The Top 4 HR Challenges in Higher Education

A college professor lectures to students

Human resources professionals in many industries are spending too much time on tasks that could be eliminated with the use of efficient software solutions. The challenges seem to be the same for HR professionals in higher education.

In September 2022, UKG surveyed (via a third-party) 150 HR leaders and decision-makers at higher education institutions across the U.S. to gain a deeper understanding into the greatest challenges they face on a daily basis. What we discovered was not surprising—inefficiencies and integration challenges are high on the list. But the findings validate what our UKG human capital management (HCM) experts have been saying: There are major benefits to implementing a full-suite HR, timekeeping, and payroll solution. Here’s what the research tells us:

The top 4 HR challenges in higher education

1. 75% of higher education institutions have upgraded their HR systems within the past one to three years but they’re still identifying shortfalls.

Three out of four of our respondents have upgraded their human resources systems, perhaps investing a hefty sum, but they are still not able to seamlessly complete all the HR functions necessary to properly do their jobs. This leads to inefficiencies and mistakes.  

2. 32% of HR leaders say their HR and payroll processes are not aligned with operational or strategic goals.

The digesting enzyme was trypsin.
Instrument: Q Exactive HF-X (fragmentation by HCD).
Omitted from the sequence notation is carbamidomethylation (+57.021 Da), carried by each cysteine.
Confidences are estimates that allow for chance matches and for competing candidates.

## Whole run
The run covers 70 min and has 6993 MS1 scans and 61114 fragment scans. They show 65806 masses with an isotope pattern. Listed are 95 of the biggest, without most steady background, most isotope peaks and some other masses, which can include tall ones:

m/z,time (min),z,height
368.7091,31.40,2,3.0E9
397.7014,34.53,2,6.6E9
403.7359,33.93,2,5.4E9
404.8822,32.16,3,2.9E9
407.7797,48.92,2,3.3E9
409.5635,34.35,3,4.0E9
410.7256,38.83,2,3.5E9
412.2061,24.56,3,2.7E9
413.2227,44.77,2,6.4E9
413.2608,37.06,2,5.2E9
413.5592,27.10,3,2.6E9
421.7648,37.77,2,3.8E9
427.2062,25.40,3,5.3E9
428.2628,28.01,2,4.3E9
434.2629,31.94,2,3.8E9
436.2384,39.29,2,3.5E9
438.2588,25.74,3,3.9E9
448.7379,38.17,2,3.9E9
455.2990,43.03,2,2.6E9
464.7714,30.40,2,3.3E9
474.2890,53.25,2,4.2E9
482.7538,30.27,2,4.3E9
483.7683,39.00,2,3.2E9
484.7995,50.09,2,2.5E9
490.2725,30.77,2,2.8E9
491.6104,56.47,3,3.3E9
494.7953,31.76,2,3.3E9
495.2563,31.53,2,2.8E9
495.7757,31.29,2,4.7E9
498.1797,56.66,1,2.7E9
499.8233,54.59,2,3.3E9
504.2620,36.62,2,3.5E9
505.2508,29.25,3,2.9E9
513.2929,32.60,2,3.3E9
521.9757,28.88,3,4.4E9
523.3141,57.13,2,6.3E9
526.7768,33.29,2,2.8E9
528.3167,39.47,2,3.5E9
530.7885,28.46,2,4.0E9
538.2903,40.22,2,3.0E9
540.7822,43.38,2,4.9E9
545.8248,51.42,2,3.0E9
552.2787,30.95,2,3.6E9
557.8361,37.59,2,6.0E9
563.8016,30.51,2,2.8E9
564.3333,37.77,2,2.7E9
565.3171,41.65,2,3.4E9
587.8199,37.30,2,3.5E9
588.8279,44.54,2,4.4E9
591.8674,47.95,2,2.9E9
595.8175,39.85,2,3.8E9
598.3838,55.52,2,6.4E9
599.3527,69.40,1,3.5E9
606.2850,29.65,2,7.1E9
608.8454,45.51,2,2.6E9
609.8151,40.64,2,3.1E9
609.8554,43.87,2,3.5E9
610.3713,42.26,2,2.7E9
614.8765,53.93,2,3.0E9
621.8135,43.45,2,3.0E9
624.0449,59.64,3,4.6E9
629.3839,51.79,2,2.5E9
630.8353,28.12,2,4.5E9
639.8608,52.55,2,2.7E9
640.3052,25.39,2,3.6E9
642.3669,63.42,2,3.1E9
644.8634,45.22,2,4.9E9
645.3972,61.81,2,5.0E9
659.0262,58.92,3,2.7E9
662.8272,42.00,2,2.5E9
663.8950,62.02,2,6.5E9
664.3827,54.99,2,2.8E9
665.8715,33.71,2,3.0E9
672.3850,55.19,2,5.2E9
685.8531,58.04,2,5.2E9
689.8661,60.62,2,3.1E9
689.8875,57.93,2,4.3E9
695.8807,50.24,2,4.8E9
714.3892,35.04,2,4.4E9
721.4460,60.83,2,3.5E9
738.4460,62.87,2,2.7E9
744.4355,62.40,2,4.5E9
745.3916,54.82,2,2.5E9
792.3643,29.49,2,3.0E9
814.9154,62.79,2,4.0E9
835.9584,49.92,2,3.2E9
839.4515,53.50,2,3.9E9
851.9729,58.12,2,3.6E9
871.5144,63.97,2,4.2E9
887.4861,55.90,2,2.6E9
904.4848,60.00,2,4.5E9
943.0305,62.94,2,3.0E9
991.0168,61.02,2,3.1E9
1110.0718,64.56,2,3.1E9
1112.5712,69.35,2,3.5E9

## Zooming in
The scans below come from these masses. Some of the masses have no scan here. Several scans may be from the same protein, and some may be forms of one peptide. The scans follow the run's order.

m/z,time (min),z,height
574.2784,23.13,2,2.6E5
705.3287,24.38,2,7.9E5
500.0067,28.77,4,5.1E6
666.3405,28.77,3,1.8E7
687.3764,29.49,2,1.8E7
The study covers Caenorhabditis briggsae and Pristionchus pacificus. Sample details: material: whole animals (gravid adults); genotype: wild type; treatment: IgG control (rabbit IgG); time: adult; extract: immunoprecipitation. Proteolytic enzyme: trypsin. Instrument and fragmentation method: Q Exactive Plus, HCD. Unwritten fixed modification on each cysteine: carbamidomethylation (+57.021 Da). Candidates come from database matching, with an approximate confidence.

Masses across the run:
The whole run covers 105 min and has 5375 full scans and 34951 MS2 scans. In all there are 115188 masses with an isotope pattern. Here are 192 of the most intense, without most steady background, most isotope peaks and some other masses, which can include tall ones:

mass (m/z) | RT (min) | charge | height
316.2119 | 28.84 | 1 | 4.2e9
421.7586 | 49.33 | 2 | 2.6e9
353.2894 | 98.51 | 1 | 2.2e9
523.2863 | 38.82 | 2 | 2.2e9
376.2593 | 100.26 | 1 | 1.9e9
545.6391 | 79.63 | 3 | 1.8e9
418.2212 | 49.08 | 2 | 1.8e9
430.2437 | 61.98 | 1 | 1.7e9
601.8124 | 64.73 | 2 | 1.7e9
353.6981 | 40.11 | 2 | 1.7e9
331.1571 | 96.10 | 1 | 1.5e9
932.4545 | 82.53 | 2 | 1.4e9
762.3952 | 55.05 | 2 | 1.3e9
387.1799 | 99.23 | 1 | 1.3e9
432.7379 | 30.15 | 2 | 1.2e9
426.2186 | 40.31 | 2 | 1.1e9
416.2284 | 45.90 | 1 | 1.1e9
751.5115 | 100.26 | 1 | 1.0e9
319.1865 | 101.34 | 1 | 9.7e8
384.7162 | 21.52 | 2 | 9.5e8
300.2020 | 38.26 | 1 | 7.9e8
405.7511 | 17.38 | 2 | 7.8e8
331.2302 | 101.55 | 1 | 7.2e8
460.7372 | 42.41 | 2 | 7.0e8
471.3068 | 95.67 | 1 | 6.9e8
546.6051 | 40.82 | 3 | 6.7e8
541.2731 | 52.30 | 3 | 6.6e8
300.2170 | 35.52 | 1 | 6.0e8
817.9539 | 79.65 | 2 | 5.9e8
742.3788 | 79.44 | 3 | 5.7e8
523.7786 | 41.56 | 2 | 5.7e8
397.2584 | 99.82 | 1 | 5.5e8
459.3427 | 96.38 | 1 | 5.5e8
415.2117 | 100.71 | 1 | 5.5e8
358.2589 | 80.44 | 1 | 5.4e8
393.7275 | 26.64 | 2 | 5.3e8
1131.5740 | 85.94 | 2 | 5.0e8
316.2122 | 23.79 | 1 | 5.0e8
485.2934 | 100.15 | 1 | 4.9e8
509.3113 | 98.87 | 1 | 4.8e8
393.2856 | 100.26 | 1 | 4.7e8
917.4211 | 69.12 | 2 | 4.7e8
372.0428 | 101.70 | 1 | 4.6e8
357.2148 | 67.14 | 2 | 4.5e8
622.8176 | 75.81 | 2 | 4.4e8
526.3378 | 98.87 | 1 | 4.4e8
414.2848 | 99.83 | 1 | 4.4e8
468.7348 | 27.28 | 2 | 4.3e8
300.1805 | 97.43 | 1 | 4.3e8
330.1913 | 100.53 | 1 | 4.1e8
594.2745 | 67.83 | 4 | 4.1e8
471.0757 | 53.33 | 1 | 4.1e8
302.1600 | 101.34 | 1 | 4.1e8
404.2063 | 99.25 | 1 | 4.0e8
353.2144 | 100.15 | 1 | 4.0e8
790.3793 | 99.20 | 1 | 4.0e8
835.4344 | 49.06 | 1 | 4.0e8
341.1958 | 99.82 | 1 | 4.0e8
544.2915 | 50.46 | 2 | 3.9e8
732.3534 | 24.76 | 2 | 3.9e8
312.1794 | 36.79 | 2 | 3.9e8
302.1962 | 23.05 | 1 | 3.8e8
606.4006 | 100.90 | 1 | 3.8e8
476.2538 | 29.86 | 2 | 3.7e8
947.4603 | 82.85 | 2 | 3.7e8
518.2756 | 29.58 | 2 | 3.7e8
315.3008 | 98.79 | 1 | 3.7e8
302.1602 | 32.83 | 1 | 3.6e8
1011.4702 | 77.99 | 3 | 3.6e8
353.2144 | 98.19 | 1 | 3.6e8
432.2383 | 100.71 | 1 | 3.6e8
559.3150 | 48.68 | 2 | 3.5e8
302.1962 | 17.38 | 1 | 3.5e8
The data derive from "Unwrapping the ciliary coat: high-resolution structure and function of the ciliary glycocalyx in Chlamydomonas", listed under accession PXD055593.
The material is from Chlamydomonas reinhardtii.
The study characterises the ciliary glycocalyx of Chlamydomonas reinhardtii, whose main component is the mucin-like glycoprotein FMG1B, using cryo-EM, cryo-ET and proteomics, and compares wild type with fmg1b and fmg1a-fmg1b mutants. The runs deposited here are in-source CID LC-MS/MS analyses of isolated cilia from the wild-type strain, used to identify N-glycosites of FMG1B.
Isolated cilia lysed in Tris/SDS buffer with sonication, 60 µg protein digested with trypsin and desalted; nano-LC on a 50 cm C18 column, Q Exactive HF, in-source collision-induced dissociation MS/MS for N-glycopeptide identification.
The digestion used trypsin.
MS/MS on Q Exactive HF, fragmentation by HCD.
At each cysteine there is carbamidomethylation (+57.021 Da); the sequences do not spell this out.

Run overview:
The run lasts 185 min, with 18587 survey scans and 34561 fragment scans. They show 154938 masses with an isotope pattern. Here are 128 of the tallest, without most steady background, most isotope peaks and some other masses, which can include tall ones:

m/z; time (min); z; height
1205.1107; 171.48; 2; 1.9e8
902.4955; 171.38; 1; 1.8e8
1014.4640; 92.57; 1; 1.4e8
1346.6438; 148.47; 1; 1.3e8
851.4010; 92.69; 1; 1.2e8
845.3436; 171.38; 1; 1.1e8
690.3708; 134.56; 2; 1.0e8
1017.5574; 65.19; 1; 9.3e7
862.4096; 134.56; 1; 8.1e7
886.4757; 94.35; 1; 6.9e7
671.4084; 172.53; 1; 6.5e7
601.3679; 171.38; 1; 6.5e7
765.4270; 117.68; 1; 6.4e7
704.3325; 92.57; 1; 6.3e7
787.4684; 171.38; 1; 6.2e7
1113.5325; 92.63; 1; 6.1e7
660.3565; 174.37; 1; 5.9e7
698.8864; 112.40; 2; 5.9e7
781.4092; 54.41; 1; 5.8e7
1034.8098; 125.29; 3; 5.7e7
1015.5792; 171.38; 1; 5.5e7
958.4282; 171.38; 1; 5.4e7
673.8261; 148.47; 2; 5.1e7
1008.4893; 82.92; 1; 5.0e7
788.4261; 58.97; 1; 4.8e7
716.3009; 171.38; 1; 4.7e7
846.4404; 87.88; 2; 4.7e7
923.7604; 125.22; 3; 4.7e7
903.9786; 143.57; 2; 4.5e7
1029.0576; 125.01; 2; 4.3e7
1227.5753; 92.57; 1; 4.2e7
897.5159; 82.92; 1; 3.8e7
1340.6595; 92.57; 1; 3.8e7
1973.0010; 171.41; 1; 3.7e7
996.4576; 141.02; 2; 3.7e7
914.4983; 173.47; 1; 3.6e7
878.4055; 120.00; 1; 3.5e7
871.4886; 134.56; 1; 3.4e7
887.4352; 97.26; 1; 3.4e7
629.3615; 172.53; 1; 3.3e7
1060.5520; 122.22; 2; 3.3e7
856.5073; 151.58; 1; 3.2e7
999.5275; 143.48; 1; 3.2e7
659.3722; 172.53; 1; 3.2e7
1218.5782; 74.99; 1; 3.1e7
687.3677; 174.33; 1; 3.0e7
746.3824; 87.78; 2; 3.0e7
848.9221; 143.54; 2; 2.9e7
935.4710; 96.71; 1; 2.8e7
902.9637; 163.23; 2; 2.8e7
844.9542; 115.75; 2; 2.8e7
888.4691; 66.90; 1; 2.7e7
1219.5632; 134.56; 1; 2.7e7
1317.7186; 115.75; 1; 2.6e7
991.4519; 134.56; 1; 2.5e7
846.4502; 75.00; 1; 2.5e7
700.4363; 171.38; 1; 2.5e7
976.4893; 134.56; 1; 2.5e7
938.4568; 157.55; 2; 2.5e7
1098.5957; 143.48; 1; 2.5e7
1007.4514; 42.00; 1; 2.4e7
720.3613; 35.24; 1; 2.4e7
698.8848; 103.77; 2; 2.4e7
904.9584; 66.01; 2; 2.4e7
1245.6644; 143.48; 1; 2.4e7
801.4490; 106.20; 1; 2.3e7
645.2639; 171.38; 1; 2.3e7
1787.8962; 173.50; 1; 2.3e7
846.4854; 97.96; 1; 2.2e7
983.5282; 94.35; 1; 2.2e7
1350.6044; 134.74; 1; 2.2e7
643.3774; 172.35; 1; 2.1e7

A full-suite HCM solution would give these institutions the tools they need to develop a culture that prioritizes employee engagement and overall satisfaction. Additionally, a full HCM suite would provide tangible data and insights into the campus workforce, which would allow HR professionals to make decisions based on analytics rather than emotion.  

3. At two-year colleges, 40% of HR leaders say their department devotes at least 50% of working hours to tasks that could ideally be handled by campus employees themselves.

Relying on manual processes to complete core HR, finance, and payroll processes limits opportunities to harness valuable data and leaves room for costly errors and inaccuracies, while outsourcing can prove inefficient as third-party costs add up.

HR departments are spending too much time on tasks they say could be eliminated with the use of employee self-service applications. This strain is particularly prevalent at two-year colleges.

4. 96% of campus leaders say an all-in-one HR, payroll, talent, time, and scheduling system would create more efficiencies for their institutions.

While current processes these institutions have implemented may be useful for managing many aspects of campus operations, our findings reinforce that there is no substitute for investing in an HCM system for administering the human side of the organization. It is vital that campus leaders invest in back-office HR technologies in higher education environments, emphasizing opportunities to automate, centralize, and simplify processes, to ensure a more streamlined at-work experience for faculty, staff, and students. (Research shows the same advice goes for K-12 districts.)

Campus administration often focuses on what they can do to enhance the student experience—after all, that is the purpose and mission of higher education. However, prioritizing staff and faculty needs also benefits the student experience. By implementing a full-suite HR, timekeeping, and payroll solution, campuses can enhance the employee experience and increase retention and satisfaction, which will positively impact the student experience.

Learn more about these findings and solutions in our full report: Technology: Higher Education’s Strategic Partner in HR.”